The Dollar’s Correction may not be Over

For the second week in a row, the US dollar moved lower against all the major currencies, save the Japanese yen.  Broadly speaking, the technical indicators suggest the greenback’s pullback may not be complete.  We continue to view the price action is corrective in nature, after the strong performance record since the middle of Q1. 

However, there are a number of participants who view those dollar gains as corrective.  Several large banks have reaffirmed their bearish dollar calls.  Speculators in the futures market continue to add to gross long euro positions.  The speculative gross long euro position has risen for three consecutive CFTC reporting weeks and in five of the past six.  That long position now stands at nearly 240k contracts, the largest since February.   

To be sure, our bearish outlook is also shared by speculators.  The bears also added to their short futures position for the third week in a row and in five of the past six weeks.  At nearly 151k contracts, the speculative gross short position is the largest in a year.  

The fact that the net long position has fallen for the seventh consecutive week means that the bears have been more aggressive than the bulls, but neither side has capitulated, and a battle is being fought. It does not help that the moving averages are given mixed signals.  The 50-day moving average has slipped below the 200-day moving average (deadman’s cross) for the first time in a year.  On the other hand, the five-day moving average has pushed above the 20-day moving average.  

The euro’s losses before the weekend snapped a four-day advance.  However, it recovered ahead of support seen near $1.1715.  The technical indicators give little reason to suggest the euro’s advance is over.  A break of the $1.1650 area would go a long way toward signaling a top is in place, but barring that, a retest of last week’s high near $1.1840, and possibly extending toward $1.19 cannot be ruled out.  A little above $1.19 houses the 38.2% retracement objective of the euro’s decline since the multiyear high was recorded near $1.2550 in February.  It is also a measuring objective of potential head and shoulders bottom.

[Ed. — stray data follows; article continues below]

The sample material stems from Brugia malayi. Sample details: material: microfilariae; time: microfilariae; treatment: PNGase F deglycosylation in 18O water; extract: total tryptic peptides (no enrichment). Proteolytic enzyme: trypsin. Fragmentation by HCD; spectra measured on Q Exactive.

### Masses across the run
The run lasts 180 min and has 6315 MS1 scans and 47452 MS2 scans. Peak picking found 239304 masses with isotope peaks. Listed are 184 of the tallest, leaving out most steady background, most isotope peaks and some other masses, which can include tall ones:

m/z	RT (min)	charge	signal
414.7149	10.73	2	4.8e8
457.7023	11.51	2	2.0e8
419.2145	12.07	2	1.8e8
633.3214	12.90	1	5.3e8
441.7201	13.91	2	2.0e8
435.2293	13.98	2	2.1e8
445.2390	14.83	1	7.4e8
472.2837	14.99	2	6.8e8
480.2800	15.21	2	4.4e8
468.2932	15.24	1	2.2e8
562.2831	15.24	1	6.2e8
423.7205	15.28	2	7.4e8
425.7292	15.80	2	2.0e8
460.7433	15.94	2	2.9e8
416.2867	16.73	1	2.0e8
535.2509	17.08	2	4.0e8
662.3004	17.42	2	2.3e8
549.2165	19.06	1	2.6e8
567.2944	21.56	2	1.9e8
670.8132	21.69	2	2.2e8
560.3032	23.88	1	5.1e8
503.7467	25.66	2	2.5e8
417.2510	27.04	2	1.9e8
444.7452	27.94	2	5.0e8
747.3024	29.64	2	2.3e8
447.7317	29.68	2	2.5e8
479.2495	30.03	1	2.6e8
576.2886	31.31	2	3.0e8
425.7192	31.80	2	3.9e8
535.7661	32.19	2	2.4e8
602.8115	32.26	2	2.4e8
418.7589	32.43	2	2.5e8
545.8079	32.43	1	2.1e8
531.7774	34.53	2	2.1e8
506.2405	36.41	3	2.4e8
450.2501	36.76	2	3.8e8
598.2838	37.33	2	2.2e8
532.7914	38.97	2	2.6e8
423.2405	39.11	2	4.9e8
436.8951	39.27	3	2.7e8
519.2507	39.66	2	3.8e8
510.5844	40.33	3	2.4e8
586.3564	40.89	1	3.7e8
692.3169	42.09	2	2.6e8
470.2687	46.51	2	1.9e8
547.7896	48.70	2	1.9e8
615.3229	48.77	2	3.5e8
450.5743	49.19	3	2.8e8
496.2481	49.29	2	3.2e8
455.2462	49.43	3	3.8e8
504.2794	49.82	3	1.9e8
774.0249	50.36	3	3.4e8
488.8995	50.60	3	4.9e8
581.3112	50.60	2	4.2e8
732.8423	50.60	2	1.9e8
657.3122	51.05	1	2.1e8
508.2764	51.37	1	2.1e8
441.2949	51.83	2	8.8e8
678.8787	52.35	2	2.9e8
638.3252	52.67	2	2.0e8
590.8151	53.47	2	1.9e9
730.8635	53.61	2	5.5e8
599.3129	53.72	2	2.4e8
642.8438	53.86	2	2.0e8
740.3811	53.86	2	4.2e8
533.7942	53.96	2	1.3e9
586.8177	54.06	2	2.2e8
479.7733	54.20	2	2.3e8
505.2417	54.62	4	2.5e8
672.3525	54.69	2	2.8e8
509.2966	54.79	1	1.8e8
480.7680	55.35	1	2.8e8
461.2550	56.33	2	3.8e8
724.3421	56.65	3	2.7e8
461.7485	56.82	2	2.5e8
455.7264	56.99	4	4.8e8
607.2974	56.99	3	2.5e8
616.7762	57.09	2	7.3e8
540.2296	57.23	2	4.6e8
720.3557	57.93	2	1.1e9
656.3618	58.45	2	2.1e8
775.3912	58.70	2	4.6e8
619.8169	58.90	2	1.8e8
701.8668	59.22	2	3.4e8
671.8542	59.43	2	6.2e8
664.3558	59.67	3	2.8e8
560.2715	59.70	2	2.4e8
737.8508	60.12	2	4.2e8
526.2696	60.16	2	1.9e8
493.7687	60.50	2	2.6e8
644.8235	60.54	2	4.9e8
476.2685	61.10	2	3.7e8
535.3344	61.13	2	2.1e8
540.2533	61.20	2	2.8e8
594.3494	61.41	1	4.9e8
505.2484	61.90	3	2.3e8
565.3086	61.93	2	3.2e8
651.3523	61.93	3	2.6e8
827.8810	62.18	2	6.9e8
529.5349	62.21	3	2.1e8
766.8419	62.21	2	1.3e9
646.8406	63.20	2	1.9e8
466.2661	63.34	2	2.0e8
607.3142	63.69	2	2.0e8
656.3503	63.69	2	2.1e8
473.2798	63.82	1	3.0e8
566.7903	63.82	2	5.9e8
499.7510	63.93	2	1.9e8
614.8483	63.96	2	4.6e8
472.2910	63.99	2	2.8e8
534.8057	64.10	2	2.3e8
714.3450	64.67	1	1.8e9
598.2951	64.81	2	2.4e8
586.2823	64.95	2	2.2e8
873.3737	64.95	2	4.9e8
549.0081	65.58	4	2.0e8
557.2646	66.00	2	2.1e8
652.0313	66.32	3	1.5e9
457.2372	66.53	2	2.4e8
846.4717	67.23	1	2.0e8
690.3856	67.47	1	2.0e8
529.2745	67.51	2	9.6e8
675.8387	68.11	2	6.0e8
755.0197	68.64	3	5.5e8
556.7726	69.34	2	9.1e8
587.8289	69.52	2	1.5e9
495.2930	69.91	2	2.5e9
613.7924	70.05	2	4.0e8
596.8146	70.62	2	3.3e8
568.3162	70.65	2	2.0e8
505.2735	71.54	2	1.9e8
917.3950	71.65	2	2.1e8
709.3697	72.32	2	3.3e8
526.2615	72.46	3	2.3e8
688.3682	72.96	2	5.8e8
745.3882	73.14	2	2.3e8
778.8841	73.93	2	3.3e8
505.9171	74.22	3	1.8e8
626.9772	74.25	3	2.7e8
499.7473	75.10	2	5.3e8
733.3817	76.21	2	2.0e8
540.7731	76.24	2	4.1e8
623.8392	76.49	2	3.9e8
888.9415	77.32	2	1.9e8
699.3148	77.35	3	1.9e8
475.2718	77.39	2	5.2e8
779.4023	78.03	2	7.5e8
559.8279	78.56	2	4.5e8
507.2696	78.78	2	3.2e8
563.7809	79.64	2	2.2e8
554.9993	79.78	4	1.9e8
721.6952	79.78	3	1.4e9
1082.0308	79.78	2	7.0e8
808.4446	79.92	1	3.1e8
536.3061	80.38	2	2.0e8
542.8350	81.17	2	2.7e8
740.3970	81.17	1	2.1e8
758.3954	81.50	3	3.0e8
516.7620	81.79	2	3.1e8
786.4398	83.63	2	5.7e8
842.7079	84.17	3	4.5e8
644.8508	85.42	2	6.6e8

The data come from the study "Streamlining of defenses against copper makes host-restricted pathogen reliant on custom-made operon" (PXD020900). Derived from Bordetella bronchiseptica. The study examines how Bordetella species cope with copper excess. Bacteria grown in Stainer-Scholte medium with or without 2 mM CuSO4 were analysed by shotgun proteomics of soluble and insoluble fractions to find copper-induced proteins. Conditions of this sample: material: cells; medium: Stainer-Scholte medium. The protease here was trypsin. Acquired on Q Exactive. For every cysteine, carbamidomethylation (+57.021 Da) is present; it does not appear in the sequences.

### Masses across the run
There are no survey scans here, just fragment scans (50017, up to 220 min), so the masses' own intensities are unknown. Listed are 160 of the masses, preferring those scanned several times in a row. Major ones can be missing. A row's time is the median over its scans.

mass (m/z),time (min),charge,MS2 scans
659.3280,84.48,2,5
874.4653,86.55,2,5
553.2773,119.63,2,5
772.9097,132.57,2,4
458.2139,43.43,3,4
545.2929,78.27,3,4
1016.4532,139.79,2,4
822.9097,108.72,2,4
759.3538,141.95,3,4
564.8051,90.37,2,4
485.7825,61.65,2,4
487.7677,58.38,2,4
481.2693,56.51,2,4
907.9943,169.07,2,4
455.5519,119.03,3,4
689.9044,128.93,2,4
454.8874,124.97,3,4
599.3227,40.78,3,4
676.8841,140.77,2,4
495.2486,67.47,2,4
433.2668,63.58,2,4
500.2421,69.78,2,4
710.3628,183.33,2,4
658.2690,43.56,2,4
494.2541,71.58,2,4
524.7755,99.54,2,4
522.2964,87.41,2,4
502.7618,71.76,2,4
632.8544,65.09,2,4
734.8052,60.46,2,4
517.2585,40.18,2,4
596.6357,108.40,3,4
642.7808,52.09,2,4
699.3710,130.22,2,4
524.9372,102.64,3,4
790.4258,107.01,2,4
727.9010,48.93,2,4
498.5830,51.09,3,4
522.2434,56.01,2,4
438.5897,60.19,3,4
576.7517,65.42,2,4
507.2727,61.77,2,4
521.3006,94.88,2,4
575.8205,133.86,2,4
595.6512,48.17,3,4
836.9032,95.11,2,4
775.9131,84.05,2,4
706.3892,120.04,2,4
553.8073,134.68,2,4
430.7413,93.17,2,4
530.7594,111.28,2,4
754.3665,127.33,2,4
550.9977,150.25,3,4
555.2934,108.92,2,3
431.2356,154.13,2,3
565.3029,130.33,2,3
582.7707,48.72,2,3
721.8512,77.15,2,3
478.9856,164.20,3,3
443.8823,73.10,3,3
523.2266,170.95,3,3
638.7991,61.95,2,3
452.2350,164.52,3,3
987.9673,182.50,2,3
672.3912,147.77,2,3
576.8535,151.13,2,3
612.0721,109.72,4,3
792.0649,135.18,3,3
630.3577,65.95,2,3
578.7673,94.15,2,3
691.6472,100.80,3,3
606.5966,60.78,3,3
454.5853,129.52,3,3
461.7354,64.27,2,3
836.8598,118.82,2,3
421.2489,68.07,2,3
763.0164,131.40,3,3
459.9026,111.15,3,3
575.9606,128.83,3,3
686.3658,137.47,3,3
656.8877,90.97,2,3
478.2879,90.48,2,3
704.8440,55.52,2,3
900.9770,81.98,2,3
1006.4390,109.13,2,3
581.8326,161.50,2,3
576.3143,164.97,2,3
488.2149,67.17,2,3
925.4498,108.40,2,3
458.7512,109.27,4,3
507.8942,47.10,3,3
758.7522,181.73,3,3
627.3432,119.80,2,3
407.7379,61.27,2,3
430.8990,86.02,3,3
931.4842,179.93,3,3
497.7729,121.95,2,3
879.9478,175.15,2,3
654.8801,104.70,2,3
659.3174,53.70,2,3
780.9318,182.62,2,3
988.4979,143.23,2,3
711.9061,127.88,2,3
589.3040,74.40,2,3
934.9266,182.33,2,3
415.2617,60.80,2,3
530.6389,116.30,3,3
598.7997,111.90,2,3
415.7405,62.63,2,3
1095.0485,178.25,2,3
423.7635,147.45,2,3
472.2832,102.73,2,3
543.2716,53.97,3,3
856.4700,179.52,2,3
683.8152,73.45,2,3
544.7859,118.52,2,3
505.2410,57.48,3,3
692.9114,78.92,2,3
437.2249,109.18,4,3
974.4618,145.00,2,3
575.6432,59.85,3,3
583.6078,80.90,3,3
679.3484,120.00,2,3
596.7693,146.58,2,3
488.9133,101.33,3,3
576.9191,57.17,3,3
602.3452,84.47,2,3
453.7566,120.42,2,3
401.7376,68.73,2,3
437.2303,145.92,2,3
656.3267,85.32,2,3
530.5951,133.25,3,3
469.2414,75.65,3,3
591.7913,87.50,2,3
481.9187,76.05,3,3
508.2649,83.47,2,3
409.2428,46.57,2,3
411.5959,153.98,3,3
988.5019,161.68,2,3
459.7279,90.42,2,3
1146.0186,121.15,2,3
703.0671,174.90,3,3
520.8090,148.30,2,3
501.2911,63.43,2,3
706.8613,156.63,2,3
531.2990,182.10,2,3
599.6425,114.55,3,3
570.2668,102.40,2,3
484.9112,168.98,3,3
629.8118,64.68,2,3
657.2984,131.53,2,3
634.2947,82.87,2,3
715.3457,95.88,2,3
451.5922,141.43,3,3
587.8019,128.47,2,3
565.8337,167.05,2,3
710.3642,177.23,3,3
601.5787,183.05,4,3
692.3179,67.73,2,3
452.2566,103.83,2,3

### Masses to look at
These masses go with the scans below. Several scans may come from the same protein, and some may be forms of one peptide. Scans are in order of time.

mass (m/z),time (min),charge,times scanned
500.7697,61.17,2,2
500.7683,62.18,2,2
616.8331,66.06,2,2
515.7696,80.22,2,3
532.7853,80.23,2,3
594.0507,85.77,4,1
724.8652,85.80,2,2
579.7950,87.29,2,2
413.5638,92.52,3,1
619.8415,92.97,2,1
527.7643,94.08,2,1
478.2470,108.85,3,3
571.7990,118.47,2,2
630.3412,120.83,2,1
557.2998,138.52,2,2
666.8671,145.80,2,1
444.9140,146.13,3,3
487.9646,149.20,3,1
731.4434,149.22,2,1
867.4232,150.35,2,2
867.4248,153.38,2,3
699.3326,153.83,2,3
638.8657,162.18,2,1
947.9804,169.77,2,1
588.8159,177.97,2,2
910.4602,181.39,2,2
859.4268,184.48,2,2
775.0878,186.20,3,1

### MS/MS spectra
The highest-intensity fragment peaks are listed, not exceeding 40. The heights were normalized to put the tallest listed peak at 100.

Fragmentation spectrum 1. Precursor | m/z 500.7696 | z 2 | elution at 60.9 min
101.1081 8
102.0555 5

The dollar eked out the smallest of gains against the yen last week, according to Bloomberg data.  It was the second consecutive week, but more importantly, it reminds us that the dollar has fallen against the yen in only one week here in Q2, which starts Japan’s new fiscal year. The dollar eased against the yen in the two sessions before the weekend, but support near JPY109.20 held and the greenback recovered to close above JPY109.50.   The technical indicators are mixed, and the dollar looks bounded by the 200-day moving average (~JPY110.20) in the north and the 50-day moving average (~JPY108.85) in the south.  A break of JPY108 would be a particularly bearish technical development.  It could signal a dollar retreat in Q3 that could carry it toward JPY105 again.